Around 10-11 am, sarkari babus and police forces reached the village in two cars and three jeeps. Only we women were around. Most of the men were away. They inquired about five men they were looking for. When we told them that they are not here they asked us to call them from wherever they were. We told them you can talk to us. They refused saying that they want only those five men. They told us to move out and started entering the village. As we refused, they hit us with lathis. Danei fell down. We thought she died. Everyone howled, Danei is dead, Danei is dead. We continued to howl and shout at the police forces. It reached the men. They came rushing down the malis.  Then the police started firing. Raghunath Jhodia, Damodar Jhodia and Abhilash Jhodia succumbed. Police carried away their dead bodies and some injured.


As the news of police firing reached villages, people kept coming to Maikanch. PSSP activists, who had gone to different villages to campaign for the Rapkana chakka jaam programme, rushed back to Maikanch. Receiving dead bodies of their beloved comrades from the police, PSSP arranged the funeral pyre in the nearby mali for which they sacrificed their lives. As the pyre was lit, slogans rent the air: Long live  Raghunath Jhodia! Long Live Damodar Jhodia! and Long Live Abhilash Jhodia! The malis echoed back.


Bhagaban Majhi reflecting on the situation said:

It was a moment of intense pain and great loss for all of us. But we had to steel our nerves. We assessed the situation that the killing was to check the movement spreading and sent messages accordingly. And, we resolved not to cancel our Rapkana program and let their sacrifices go in vain. Once the funeral work was over, we started preparation. The day after the funeral, people of distant villages began walking with rice, ragi, kandula and other vegetables and stayed overnight in nearby villages. On 20 December, nearly 10,000 people gathered at Rapkana. People mourned and wept, sang and danced and once again resolved not to part with their land for the company.


When someone near and dear dies, people observe certain rituals for the peaceful rest of the soul of the dead. The state has its own rituals too. When it shoots somebody dead, it declares some amount of money as compensation for the living dependent of the dead. It settles the account. Can this process be reversed? Can people kill someone representing the State and declare compensation for it to square the account? After the Maikanch firing, when the government declared compensation, the people of Kashipur asked this question. Perhaps, the question was too unsettling. Perhaps, they found it barbaric. But the government had no answer.

It is surely civilized of the State to kill its people.


More rituals follow. Whenever the state carries out atrocities, it is ready to set up a commission to whitewash its murderous acts. Thus, a Commission of Enquiry was set up. Retired Justice Mishra headed it. Once again people rejected it and declared their non-cooperation.


The Commission of Enquiry


The Commission went on with its enquiry for more than three years and submitted its report on 17 January 2003. It found many things ranging from manipulation of FIRs to overzealousness of police officers to the use of gross excessive use of force. The Commission also raised doubts and questions about the action and attitude of the police. Permit us to quote only a few lines:

There was also no justification for such a large contingent of force to enter inside the village unless, of course, the intention was to teach the protestors a lesson. The Commission further observed: The perception that police force acts under the influence of political masters or for the rich and the influential has gained ground not without justification in many parts of the State and more so, in the comparatively less developed areas. A police officer particularly at the thana level considers himself as the sovereign of all he surveys forgetting that essentially he is a public servant and his primary duty is to serve the interest of the society. (Mishra Commission Report 2003)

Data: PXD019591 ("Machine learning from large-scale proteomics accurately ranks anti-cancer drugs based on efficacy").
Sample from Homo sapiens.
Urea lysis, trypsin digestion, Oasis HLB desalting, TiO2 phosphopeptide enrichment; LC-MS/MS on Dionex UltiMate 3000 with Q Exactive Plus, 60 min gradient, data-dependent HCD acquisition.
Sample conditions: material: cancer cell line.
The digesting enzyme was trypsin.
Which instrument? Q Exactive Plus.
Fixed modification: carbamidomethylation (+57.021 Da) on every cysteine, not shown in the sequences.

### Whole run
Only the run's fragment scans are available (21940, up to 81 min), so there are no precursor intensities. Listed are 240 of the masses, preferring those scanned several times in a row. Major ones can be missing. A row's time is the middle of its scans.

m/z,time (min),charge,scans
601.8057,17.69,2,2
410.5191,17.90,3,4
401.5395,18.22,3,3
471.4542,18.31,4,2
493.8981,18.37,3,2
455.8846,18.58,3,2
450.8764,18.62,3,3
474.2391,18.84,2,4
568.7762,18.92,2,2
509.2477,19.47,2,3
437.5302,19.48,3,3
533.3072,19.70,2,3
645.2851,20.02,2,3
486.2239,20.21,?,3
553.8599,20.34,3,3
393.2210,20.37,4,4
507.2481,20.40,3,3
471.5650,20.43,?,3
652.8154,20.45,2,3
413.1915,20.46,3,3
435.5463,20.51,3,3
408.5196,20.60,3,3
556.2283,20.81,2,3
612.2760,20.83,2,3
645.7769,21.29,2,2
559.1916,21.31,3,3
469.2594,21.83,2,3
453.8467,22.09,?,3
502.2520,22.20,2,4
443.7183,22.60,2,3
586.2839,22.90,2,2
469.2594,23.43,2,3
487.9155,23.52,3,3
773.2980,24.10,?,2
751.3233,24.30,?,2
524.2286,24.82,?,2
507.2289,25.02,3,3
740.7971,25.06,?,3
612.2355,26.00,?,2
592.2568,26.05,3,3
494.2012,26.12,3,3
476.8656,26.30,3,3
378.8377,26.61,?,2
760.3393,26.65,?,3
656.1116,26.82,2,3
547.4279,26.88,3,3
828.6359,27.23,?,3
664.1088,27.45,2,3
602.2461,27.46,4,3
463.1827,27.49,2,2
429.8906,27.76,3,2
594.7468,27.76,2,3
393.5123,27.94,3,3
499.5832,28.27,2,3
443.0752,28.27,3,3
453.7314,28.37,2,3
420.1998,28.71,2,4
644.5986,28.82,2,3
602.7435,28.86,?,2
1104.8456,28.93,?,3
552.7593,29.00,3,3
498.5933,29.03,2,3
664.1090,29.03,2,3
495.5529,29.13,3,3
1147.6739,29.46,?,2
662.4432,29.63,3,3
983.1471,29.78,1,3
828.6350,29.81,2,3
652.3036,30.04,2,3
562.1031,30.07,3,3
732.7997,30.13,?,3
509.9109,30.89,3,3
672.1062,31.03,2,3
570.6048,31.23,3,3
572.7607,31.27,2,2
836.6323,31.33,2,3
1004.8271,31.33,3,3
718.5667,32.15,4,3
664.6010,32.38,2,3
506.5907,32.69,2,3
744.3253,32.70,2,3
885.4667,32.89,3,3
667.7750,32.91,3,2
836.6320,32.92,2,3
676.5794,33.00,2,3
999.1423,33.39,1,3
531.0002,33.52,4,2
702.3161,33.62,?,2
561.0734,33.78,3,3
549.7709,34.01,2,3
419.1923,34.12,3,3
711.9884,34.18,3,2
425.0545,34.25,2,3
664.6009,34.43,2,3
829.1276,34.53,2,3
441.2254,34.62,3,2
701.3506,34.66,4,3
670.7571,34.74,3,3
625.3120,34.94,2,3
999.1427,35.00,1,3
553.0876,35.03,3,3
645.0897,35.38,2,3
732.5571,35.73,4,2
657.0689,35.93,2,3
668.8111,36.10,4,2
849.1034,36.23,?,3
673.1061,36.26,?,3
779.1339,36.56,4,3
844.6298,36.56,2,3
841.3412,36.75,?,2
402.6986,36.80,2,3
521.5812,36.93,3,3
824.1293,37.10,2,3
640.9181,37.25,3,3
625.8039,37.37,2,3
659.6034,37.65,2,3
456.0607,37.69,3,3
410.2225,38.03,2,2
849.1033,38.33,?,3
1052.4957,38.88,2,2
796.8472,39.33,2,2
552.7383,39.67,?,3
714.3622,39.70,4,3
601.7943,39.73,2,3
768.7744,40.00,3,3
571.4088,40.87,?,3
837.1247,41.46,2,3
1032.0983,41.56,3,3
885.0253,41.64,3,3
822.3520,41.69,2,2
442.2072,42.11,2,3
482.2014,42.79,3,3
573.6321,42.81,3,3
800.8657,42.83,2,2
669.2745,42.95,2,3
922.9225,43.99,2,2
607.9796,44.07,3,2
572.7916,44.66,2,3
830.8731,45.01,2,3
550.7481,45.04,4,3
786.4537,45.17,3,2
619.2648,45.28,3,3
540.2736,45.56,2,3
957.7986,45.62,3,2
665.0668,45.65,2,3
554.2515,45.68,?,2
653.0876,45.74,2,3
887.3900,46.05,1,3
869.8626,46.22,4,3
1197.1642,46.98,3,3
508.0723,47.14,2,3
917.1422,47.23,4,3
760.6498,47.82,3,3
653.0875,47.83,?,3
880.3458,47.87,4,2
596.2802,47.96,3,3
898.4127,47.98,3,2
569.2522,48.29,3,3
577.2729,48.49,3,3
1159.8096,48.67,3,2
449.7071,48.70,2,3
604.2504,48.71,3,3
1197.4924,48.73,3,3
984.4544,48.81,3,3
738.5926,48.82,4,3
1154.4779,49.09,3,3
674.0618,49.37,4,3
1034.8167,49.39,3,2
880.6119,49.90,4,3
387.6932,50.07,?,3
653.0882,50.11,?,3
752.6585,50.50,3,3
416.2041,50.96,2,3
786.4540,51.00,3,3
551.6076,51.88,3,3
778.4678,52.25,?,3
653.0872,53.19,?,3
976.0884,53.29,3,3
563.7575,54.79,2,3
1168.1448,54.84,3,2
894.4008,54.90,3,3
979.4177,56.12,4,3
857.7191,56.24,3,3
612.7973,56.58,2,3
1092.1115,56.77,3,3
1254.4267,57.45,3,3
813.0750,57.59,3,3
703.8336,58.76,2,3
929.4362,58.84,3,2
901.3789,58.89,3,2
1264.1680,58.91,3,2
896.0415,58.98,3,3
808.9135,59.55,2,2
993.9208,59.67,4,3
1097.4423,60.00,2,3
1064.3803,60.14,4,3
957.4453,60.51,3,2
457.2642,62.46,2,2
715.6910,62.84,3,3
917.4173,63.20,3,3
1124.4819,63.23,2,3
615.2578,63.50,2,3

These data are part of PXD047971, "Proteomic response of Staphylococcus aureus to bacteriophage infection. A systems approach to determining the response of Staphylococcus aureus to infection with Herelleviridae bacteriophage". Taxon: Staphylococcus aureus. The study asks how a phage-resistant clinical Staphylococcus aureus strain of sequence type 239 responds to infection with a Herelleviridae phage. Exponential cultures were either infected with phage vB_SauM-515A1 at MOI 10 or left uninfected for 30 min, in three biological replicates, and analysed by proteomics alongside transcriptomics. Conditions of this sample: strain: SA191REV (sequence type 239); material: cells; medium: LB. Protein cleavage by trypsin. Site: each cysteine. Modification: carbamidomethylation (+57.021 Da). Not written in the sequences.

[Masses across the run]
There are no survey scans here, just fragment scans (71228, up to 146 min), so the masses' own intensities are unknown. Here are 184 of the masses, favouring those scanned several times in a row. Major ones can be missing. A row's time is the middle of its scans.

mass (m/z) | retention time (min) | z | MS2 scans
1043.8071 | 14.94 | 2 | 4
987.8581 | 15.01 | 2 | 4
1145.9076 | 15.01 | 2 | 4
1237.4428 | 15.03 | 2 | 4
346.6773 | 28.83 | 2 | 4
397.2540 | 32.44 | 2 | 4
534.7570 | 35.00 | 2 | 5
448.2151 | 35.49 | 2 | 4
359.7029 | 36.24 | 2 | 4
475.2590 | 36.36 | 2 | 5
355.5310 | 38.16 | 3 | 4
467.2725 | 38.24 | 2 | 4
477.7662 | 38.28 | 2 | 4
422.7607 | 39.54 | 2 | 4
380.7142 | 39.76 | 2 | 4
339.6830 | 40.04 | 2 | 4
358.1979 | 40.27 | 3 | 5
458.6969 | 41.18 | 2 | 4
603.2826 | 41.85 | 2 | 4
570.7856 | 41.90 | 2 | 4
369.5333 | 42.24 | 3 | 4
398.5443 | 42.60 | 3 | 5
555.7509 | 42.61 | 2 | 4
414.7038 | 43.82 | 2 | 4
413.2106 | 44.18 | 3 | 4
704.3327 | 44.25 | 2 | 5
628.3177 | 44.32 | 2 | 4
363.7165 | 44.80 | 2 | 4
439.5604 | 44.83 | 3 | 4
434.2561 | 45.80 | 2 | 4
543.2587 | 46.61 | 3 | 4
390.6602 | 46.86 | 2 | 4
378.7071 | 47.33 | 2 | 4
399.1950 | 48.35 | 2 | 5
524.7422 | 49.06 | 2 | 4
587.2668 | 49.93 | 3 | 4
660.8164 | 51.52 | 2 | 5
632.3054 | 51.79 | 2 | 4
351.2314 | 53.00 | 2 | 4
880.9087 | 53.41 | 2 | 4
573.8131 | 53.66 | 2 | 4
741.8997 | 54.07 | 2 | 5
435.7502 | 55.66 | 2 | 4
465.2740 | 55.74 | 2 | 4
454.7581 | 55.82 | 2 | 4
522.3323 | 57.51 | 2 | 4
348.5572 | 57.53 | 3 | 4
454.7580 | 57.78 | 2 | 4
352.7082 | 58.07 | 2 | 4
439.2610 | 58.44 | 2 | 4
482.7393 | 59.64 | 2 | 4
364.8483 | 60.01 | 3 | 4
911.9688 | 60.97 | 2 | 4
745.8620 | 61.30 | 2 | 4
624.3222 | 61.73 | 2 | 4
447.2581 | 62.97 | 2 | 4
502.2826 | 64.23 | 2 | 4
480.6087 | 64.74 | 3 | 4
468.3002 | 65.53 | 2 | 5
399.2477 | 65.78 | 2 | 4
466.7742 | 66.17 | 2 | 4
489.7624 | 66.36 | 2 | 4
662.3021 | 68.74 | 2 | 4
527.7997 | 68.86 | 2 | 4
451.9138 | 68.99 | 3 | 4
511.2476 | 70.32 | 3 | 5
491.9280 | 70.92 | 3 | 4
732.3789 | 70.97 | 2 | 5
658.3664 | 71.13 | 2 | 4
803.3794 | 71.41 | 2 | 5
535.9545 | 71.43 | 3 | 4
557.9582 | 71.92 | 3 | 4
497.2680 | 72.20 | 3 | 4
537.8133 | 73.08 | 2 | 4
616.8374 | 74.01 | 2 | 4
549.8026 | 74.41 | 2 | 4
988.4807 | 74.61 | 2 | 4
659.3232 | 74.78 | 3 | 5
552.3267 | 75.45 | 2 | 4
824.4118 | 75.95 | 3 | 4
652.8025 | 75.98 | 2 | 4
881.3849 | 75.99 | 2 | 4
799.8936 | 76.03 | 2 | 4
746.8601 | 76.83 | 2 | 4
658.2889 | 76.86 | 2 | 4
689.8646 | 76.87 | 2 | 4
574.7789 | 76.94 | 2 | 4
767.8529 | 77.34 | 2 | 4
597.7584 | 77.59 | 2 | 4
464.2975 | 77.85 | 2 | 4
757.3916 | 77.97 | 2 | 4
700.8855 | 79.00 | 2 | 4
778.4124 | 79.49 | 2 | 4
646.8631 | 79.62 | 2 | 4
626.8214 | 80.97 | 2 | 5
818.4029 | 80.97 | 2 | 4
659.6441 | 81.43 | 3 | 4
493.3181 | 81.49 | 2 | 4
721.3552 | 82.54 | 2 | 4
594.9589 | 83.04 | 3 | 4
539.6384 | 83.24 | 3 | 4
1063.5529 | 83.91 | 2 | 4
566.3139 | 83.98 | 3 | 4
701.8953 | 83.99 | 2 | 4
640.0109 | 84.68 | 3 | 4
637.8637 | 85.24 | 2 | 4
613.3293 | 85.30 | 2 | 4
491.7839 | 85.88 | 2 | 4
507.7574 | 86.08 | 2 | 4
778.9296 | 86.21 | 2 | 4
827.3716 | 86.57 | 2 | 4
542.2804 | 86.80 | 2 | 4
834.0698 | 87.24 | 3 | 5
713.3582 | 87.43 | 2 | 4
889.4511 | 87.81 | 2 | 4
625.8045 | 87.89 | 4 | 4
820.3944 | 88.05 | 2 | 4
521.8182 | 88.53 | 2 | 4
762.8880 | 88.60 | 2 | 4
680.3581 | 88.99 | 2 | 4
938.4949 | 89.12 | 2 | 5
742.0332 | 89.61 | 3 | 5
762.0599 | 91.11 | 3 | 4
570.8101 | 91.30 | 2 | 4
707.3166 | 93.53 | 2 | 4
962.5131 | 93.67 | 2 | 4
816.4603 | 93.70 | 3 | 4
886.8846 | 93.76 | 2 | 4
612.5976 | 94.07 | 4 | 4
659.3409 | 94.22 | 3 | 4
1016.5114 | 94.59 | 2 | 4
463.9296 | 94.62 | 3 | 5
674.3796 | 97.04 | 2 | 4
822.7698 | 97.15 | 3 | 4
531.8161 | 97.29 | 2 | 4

But while enquiring about the causes of firing, the Commission also found that the proposed alumina plant would not cause pollution. Was it supposed to assess the environmental impact of the report too? Heaven knows what scientific evidence led the Commission to conclude this.


Of course, it is sacrilegious to cast doubt on the motive of Justice Incarnate.


The report without punishing the culprits added to the woes of the victims by giving a moral credence to the alumina project. It was an exercise in turning the entire issue of life and livelihood of people and loot of natural resources by companies into an environmental issue.  All vested interest groups used the report as a hammer to beat down people’s resistance.


Purchasing Opinion


After the release of the Commission’s report, the Revenue Divisional Commissioner (RDC), South Range, was entrusted with the duty of collecting people’s opinion on the project. Was there anything to know about people’s opinion after 12 years of resistance and that too, when three people had laid down their lives opposing the project? Had not the people given their opinion opposing the project in Gram Sabha meetings as per the constitutional provisions in the Fifth Schedule area? Does not the Samata Judgment clearly state that the tribal people cannot be alienated from their land even by the State as the State is an alien entity as far as tribal land is concerned? Why are the laws of the land made to bend when the interest of corporate houses are involved?


The RDC went on collecting people’s opinions sitting at the district headquarters, Rayagada. The entire district administration and company agents went on fishing for people who could be persuaded and intimidated into giving a favourable opinion for the project. Collection of opinion, literally, turned into purchase of opinion. The company’s money bag and the district administration’s authority was a deadly bait for some to refuse. Specifically, some local youths fell prey to it. Once again, the compensation money for land was increased into Rs 100,000 per acre from 20, 000 per acre. Even then, resistance to the project continued.



Originally published by Palgrave Macmillan, the Indian print edition is available with Aakar Books, New Delhi. The book is available in Odia; the Hindi version Gaon Chodab Naahin: Odisha ke Jan Andolon ki Gaathayen is going for printing.